The second most commonly used argument is that it will help countries adjust to labor-saving technologies. It’s no secret that automation is coming, and soon global industries that provide millions of jobs will begin to implement technology that will eliminate the need for a large percentage of their human employers. The US trucking industry provides more than 7 million jobs across the country but many experts believe it could soon be entirely replaced by self-driving cars and trucks that will not require a passenger or driver. The bottom line is that replacing human employers with self-learning machines is no longer fantasy. Fast food chains across the world are replacing their cashiers with touch screens as chain-restaurants continue to eliminate the need for a server.Even firms working in the creative space are beginning to realize the positive ROI when employing a computer over a real life person; a Toronto based graphic design firm uses AI technology to develop logos and graphics for businesses across the world. Just a few years ago it was thought that the creative arena was perhaps one of the few spaces that AI couldn’t touch. But marketers, writers and designers should be just as concerned as their local truck drivers.

One final argument for a basic income is that it could potentially lead our world towards our next social evolution. Before automation and smart computers existed citizens of the world heavily relied upon one another for the basic survival of mankind. But as computers have evolved our species have soon realized that the machines we have invented possess far greater capabilities and power than we could ever hope to achieve ourselves. Our parents grew up on the notion that putting in an honest day’s of work is what makes you a respectable and contributing member towards society. But this was mainly used as a tactic to grow the economy and help build a nation that is now regarded as the world’s first hegemonic country. When speaking of a universal income it’s important to ask the question of human development. Were we truly placed on this planet to work 5 days of week? Can we not imagine a world that allows us to focus more on relationships and things that we genuinely enjoy to participate in? Providing a basic income would give citizens more freedom to pursue the things that provide them with happiness and joy.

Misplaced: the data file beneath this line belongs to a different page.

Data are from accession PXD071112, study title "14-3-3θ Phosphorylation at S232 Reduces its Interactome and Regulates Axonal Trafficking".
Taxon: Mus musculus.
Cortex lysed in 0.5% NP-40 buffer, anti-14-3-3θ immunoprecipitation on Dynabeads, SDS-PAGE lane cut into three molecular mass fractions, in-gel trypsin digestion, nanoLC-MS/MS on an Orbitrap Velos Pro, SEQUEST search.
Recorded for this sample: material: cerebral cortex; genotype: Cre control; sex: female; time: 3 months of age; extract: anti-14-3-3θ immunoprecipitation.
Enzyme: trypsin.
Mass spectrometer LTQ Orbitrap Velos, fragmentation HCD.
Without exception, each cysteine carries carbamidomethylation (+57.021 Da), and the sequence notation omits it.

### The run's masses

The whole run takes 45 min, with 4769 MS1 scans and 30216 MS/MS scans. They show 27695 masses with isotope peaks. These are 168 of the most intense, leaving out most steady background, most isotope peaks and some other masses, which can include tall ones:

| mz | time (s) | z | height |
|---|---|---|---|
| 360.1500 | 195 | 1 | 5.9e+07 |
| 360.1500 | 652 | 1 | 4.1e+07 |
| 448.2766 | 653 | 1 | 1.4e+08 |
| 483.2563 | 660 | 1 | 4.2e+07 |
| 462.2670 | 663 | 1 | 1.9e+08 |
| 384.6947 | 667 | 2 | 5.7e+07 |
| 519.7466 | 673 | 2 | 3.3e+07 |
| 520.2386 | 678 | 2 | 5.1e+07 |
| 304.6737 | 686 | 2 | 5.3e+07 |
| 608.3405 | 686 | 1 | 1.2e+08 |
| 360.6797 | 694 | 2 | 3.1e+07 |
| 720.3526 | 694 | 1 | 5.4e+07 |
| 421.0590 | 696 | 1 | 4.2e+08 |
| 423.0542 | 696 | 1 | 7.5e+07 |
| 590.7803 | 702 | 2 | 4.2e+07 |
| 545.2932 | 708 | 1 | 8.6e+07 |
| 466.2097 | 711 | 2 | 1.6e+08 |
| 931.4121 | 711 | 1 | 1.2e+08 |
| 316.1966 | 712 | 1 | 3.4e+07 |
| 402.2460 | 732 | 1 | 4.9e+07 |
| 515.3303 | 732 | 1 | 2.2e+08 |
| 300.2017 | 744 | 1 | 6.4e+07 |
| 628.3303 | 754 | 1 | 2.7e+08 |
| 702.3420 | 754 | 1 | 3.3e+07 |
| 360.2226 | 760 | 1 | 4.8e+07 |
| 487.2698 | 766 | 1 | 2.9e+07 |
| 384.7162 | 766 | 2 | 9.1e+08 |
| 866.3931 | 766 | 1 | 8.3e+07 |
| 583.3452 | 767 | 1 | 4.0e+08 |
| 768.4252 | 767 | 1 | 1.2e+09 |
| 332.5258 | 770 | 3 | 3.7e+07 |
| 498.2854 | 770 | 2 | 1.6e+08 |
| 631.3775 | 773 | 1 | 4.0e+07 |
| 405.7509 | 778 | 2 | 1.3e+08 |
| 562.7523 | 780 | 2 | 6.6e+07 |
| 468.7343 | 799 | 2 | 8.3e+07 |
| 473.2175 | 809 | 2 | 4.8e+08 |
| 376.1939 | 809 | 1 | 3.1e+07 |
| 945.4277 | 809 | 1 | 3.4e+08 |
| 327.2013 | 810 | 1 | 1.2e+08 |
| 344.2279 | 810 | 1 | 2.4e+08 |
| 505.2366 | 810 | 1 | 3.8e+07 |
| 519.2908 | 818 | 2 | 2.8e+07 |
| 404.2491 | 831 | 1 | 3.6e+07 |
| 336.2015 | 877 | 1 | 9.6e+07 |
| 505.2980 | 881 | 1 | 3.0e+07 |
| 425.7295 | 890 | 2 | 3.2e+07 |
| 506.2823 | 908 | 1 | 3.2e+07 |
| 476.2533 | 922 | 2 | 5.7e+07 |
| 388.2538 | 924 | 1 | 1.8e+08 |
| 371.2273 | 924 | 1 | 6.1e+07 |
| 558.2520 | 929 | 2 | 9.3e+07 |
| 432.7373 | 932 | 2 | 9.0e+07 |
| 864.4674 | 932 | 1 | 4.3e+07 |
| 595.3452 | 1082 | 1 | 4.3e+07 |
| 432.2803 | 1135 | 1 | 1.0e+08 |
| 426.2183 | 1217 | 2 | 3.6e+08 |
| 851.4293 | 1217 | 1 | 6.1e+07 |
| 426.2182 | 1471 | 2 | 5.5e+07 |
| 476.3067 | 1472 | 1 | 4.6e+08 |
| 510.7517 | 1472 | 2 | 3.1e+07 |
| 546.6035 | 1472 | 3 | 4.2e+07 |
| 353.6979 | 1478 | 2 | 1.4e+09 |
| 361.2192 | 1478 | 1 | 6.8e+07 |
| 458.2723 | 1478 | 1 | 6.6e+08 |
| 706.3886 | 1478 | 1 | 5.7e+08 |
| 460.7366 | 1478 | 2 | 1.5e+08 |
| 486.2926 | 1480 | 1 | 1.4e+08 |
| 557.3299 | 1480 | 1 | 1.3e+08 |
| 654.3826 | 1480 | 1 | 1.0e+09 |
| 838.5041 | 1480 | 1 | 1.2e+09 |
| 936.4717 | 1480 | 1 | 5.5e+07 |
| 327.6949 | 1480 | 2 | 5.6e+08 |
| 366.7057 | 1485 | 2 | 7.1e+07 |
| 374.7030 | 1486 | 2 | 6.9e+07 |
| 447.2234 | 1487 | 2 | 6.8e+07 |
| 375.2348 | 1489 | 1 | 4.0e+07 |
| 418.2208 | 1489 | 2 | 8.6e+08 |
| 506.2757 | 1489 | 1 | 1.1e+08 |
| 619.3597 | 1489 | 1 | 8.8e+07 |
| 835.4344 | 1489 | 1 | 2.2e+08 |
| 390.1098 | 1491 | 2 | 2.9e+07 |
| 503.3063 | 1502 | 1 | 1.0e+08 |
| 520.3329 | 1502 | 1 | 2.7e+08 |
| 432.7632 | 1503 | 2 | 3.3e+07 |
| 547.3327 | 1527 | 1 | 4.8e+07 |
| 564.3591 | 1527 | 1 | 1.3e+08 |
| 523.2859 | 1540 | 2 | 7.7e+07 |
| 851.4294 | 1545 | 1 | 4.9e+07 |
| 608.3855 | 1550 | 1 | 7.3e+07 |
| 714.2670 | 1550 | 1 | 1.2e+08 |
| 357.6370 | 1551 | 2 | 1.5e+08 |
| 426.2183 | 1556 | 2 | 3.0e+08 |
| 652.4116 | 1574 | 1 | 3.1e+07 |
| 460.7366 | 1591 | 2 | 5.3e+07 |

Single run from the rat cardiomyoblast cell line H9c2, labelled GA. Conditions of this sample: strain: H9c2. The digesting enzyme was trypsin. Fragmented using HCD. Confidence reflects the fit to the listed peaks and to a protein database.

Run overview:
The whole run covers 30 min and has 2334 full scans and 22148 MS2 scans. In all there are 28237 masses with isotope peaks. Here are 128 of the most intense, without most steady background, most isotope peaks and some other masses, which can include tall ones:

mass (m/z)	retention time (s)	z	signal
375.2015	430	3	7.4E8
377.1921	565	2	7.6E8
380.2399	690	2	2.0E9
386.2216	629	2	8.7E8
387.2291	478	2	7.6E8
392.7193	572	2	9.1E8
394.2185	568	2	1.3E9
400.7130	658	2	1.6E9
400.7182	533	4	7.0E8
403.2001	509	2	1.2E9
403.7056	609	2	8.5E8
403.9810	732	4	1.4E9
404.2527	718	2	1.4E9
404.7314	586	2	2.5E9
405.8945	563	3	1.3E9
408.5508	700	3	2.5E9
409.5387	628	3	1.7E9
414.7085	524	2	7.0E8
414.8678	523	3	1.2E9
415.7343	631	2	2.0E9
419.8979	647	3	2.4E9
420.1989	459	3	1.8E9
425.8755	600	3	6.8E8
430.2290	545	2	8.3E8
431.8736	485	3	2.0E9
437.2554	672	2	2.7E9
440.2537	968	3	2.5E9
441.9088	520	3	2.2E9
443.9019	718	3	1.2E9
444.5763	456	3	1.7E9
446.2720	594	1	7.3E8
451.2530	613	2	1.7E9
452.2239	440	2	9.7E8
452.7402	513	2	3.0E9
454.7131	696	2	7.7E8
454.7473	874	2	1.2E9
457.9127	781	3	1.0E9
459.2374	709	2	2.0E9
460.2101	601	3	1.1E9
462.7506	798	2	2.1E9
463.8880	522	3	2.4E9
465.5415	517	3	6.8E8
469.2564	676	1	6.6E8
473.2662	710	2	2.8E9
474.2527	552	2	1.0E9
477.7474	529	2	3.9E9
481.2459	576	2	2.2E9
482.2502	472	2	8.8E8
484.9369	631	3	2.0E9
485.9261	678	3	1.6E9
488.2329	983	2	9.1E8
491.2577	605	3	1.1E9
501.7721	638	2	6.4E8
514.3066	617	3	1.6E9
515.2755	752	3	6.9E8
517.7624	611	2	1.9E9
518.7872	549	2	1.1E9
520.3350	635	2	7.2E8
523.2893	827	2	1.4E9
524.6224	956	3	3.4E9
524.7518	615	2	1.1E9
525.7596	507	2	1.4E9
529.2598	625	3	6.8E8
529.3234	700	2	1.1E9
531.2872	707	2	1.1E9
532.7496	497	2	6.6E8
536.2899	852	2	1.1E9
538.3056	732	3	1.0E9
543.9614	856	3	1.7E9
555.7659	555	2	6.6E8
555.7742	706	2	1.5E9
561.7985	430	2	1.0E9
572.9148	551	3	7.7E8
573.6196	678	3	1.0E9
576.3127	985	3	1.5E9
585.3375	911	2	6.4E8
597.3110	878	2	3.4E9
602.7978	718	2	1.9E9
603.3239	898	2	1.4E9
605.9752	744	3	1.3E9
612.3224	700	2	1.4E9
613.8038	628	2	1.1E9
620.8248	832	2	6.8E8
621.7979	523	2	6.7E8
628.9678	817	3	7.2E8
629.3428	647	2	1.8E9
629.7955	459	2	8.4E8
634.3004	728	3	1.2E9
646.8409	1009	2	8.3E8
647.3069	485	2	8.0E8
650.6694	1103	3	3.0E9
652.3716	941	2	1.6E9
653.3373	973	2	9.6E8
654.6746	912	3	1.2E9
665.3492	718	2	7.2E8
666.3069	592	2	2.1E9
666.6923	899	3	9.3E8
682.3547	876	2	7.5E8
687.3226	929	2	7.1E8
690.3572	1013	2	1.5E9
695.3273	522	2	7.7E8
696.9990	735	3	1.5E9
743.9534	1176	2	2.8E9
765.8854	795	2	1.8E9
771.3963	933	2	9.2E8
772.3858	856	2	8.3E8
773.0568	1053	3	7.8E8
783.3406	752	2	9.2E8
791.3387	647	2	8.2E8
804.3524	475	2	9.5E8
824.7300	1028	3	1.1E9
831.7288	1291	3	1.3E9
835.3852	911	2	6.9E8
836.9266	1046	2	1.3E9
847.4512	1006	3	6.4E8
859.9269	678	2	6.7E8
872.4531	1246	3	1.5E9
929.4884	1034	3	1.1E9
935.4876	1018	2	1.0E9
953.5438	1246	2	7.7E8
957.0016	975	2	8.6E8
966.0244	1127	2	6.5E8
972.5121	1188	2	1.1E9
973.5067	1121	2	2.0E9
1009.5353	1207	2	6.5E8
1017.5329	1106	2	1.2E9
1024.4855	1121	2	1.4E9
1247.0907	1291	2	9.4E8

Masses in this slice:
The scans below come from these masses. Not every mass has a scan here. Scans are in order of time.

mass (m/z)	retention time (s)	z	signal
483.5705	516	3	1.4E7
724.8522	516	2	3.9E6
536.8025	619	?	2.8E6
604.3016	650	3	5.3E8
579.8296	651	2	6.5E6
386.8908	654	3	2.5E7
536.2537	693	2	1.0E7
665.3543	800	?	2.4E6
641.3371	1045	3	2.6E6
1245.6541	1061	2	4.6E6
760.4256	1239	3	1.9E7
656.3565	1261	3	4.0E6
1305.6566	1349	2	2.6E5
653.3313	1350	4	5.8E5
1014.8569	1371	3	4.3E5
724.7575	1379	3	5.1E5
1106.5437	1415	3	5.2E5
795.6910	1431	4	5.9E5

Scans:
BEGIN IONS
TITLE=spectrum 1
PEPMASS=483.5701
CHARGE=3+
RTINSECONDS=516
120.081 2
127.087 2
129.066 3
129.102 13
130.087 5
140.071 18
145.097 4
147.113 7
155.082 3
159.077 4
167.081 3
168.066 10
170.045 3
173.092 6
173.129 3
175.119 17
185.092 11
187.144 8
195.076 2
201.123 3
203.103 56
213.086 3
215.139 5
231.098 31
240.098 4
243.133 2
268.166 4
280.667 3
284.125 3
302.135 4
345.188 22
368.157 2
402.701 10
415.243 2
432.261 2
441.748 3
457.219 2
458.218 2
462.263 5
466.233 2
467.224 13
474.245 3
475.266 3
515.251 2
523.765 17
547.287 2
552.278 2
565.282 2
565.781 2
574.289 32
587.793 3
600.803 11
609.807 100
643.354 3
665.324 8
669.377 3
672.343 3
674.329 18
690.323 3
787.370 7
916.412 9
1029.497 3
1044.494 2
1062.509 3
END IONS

Arguments Against Universal Income

Providing a basic universal income is deeply rooted in socialism and even flirts with communism. Capitalist countries such as the US have a history of deflecting and putting negative spins towards these political ideologies. Our current welfare system is already heavily debated, and many people believe our government is already providing too much assistance. Keep in mind that capitalist countries are often founded and built on a type of bootstrap mentality, one that doesn’t include giving away thousands of dollars without asking for anything in return.

An economical argument against providing a bui is that the inflation it causes across multiple markets will offset any potential positives that it may bring. What good is it to provide a small consistent income to all of your citizens if the prices of basic goods and services dramatically rise? Is receiving $10,000 a year worth having to pay $2 more every time you buy a fruit or vegetable? You can kiss the falling costs of TV’s and computers goodbye! These are things often said by bui critics, but recent studies have pointed out the flaws in these vague arguments.